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The first time I fell in love I was 19.
I was naive, a bit lost, and especially innocent—as most young adults assumingly are.
He was engaging, original, and beautiful—absolutely beautiful.
Our first few phone calls were electric. Seeing his name appear on my phone was like kissing someone for the first time—when your chest is pounding, and you’re hardly breathing, and it’s as close as you can get to floating.
It only took a couple weeks for me to fall in love. It was a Tuesday evening, the room was dimmed to a soft yellow, and we were lying beneath his freshly washed black sheets on this awful shaggy rug that he insisted was “gangster as hell.” I was in front of him, his arms wrapped around my waist and my head resting gently on his chest. I remember casually turning over so that my legs were draped over the left of him, my arms encircling him and my face buried deep into his neck. As we sat there, chest to chest, I thought of all the reasons I shouldn’t be with him.
He was arrogant, intense, stubborn, and offensively blunt.
Yet, in that moment, all I knew was that I never wanted to untangle myself from his grasp. For the first time in my life, I felt like I could be completely raw. I didn’t pretend to be anything. I not only told him my flaws, but felt comfortable showing them. I expressed my opinions, controversial or not, and stuck by them. I didn’t alleviate any aspect of my life, but instead told truths I had never admitted before. I felt safe with him, and because of that I had zero intention to manipulate his image of me… I was just me.
And for that, I loved him.
I loved him because if he wasn’t making me laugh, he was arguing with me, and if he wasn’t arguing with me, he was provoking my most intricate thoughts.
I can confidently say my convictions are rarely challenged by others, and if they are, I am quick to end conversations, folding into myself and re-constructing boundaries. But he changed that. He challenged me, and I loved it. My perspectives were stretched. Even the perspective that I could fall in love with someone who thought fundamentally different than I do.
Before him, differences were disturbing, and grey didn’t exist. He showed me reality and the growth that comes from an open mind and an unconditional love for others.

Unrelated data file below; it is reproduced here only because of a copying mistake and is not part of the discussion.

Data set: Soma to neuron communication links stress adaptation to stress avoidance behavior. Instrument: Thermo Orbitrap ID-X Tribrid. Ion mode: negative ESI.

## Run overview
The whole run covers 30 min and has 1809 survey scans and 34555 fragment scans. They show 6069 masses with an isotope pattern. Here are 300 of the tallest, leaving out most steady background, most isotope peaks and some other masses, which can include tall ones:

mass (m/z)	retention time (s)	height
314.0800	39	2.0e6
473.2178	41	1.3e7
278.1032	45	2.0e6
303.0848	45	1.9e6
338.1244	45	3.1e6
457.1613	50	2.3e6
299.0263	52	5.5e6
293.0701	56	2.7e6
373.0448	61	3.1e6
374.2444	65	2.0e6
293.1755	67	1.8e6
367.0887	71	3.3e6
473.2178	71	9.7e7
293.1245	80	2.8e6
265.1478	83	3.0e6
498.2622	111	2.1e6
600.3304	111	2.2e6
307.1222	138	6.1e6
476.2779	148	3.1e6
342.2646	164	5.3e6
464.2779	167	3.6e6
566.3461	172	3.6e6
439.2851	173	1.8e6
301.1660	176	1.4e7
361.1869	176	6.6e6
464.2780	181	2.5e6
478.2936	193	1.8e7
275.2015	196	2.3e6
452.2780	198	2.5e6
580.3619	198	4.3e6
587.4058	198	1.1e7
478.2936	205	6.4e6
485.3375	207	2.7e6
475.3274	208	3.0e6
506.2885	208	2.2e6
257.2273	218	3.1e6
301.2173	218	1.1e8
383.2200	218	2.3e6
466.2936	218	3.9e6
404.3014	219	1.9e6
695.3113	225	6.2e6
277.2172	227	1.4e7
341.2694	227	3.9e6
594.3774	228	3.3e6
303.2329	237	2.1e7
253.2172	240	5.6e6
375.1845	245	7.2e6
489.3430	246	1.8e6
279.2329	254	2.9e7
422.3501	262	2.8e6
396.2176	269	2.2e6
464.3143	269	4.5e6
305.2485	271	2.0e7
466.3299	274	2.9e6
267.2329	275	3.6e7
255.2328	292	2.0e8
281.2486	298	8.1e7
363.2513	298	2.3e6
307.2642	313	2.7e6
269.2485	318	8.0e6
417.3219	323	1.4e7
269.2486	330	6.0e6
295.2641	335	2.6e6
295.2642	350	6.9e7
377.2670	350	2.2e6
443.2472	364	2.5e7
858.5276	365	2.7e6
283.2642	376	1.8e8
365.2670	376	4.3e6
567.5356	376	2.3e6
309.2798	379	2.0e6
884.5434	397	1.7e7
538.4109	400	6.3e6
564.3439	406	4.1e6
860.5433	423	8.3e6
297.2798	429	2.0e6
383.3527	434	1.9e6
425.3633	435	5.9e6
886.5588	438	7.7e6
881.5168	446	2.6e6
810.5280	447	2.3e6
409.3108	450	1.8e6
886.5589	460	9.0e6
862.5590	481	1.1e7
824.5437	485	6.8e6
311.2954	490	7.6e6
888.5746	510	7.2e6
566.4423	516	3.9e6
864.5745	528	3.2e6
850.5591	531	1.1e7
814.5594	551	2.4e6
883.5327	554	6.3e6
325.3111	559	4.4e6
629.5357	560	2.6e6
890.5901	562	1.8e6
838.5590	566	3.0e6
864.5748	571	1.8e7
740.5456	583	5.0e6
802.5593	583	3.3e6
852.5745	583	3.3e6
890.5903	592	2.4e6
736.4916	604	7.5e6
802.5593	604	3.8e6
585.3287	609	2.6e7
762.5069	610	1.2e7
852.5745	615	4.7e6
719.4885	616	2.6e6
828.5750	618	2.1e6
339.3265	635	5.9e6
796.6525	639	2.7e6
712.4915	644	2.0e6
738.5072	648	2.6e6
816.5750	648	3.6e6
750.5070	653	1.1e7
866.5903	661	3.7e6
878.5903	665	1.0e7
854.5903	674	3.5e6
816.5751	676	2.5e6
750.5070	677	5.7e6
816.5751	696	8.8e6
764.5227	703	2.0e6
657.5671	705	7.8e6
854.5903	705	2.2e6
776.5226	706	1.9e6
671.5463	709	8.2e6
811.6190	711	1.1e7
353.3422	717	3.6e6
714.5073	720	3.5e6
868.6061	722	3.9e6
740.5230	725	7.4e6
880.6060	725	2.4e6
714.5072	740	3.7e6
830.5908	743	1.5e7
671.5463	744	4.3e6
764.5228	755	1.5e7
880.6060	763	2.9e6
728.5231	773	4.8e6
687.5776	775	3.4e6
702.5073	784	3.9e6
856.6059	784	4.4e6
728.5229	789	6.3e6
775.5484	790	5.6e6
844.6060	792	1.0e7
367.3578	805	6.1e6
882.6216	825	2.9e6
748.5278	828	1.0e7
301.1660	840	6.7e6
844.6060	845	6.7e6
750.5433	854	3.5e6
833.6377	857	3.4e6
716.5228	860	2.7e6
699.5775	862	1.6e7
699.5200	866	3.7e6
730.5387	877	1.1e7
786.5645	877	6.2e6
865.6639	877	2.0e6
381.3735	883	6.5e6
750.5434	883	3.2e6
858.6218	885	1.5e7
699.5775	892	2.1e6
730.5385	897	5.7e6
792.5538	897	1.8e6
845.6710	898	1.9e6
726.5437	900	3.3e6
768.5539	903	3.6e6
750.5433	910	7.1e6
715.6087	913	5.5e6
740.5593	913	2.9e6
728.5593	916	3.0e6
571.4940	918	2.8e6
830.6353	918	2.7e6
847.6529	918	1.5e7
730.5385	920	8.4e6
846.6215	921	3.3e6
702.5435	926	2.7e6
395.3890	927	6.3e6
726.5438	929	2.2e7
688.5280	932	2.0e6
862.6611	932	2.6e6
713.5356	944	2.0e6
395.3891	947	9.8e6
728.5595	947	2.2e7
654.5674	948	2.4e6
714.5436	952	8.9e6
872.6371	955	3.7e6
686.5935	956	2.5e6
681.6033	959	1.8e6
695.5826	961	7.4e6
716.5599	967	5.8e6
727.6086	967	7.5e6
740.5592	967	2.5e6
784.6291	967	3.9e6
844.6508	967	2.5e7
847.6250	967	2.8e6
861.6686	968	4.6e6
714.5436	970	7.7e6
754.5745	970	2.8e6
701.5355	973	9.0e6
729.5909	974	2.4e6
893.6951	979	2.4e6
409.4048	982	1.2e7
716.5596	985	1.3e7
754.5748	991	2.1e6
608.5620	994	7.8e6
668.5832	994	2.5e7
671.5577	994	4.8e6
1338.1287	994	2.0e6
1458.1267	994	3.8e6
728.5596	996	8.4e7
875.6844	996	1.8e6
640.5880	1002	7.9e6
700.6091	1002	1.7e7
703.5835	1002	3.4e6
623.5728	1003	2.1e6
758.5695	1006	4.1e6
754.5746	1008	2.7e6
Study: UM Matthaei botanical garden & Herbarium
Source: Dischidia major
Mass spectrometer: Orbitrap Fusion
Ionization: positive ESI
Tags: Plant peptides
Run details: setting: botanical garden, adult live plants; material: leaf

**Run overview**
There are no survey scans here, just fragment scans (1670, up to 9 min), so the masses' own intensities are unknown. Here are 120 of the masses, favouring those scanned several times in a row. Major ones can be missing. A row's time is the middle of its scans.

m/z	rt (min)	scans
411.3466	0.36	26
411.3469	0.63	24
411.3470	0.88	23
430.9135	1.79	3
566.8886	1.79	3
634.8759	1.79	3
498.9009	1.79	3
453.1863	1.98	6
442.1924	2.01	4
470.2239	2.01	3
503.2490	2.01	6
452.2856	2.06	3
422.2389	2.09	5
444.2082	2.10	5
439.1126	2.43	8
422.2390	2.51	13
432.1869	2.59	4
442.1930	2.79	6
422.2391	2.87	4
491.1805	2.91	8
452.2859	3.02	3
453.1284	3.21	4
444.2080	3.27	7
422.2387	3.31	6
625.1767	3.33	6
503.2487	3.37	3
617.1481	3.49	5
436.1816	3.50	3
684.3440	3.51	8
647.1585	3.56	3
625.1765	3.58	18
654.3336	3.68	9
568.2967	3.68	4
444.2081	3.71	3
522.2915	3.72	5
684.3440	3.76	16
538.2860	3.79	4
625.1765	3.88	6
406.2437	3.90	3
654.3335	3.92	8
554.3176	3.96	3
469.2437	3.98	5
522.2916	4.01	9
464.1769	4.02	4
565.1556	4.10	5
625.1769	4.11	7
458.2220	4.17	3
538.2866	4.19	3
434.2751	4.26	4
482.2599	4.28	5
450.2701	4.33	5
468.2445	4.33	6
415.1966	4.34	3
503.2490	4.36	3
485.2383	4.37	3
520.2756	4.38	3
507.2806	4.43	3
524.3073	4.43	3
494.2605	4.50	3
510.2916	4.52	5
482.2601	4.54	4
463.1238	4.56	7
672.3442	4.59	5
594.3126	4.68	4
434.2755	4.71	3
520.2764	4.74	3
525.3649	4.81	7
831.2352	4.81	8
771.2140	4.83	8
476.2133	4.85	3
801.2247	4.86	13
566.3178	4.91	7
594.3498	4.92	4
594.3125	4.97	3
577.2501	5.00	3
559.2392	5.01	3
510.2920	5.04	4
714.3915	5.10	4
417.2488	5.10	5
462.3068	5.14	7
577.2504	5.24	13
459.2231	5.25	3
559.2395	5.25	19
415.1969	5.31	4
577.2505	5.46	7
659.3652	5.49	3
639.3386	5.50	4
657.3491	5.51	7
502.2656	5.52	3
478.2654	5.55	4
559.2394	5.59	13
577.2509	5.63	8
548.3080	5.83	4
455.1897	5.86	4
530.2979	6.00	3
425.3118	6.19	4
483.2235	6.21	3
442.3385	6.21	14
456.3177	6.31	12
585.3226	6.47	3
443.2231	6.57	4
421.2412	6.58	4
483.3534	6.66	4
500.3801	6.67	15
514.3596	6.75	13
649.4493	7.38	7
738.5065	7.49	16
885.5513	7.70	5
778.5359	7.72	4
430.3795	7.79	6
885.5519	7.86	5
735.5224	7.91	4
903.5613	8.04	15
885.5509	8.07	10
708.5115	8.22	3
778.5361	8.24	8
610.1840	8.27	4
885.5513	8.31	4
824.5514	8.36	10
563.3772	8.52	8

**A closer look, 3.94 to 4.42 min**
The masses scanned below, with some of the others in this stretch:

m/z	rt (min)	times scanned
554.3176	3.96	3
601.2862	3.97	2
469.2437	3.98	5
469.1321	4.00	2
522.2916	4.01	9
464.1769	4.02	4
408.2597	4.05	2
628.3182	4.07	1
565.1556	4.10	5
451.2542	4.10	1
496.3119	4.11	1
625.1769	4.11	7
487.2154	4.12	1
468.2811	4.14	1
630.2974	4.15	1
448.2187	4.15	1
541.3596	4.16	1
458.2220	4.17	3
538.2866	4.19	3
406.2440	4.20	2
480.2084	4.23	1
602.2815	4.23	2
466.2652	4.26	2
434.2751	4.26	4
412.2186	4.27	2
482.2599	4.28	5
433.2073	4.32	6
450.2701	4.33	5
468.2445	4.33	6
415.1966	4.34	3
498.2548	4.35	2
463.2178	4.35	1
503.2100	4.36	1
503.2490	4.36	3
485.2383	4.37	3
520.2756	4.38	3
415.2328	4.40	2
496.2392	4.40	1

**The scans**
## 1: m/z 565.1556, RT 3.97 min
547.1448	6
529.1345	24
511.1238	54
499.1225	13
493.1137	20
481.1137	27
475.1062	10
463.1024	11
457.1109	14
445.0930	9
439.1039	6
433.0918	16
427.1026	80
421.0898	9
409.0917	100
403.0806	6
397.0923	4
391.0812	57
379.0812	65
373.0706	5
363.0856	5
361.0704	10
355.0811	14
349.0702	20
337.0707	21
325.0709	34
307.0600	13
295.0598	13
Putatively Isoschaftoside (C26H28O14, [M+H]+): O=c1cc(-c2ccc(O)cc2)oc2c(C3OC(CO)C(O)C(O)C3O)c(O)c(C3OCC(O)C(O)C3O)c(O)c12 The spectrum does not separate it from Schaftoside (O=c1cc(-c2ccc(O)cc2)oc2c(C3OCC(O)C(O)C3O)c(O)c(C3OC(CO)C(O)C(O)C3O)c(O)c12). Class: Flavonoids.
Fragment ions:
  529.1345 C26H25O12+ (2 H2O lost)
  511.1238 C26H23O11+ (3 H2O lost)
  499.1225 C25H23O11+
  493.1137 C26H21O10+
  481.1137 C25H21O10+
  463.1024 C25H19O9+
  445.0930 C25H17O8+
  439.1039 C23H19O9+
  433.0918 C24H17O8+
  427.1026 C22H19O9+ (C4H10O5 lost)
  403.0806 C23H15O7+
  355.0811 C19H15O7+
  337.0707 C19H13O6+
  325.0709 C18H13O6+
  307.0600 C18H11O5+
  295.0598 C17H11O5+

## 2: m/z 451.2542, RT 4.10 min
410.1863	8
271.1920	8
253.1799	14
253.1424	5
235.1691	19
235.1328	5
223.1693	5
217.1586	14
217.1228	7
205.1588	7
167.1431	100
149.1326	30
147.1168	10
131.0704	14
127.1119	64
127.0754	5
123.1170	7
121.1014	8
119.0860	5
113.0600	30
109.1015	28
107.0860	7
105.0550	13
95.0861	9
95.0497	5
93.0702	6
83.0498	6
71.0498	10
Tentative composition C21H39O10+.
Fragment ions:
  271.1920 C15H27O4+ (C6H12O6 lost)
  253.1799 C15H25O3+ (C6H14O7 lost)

Don’t get me wrong, though. I was always well aware that I didn’t develop mental habits of being loving and understanding to others because he was a loving and understanding person. He was an asshole, and he embraced it. Then again, so did I—training my mind to accept the unfamiliar and sometimes the uncomfortable.
But it was also the zeal he carried with him and instilled in me that made me fall so hard so fast. I was in a constant whirl of animation with him. I found myself incessantly excited to see him lying next to me, to feel his energy, to catch his gaze.
Gosh, that gaze was magnetic.
And at 19, I lacked the vigor to resist its rapid pull.
His gaze captured me, and before I knew it, I was suddenly luminous and liberated.
It wasn’t until I was unlatched from his gaze that I saw what was really there: eyes that I once thought were looking into me, but instead were looking right through me. As luminous and liberated as I was, it didn’t diminish what became reality—that my gaze didn’t capture him, because hers already had.
As much as I want to believe his heart was ever mine, I know now that it never was. I belonged to him, but he belonged to her. It’s easy to say that it was always right in front of me, that I should’ve known he still loved someone else; but when someone is opening doors for you that you never knew existed, you aren’t worrying about the door shutting behind you and locking you in. No, the only thing you can focus on is the door ahead, the knob that could twist and reveal yet another room with shaggy grey rugs, and dimmed lighting, and black sheets, and a boy and a girl embracing, and passion encompassing their world. All you can focus on is everything you’ve ever wanted—love.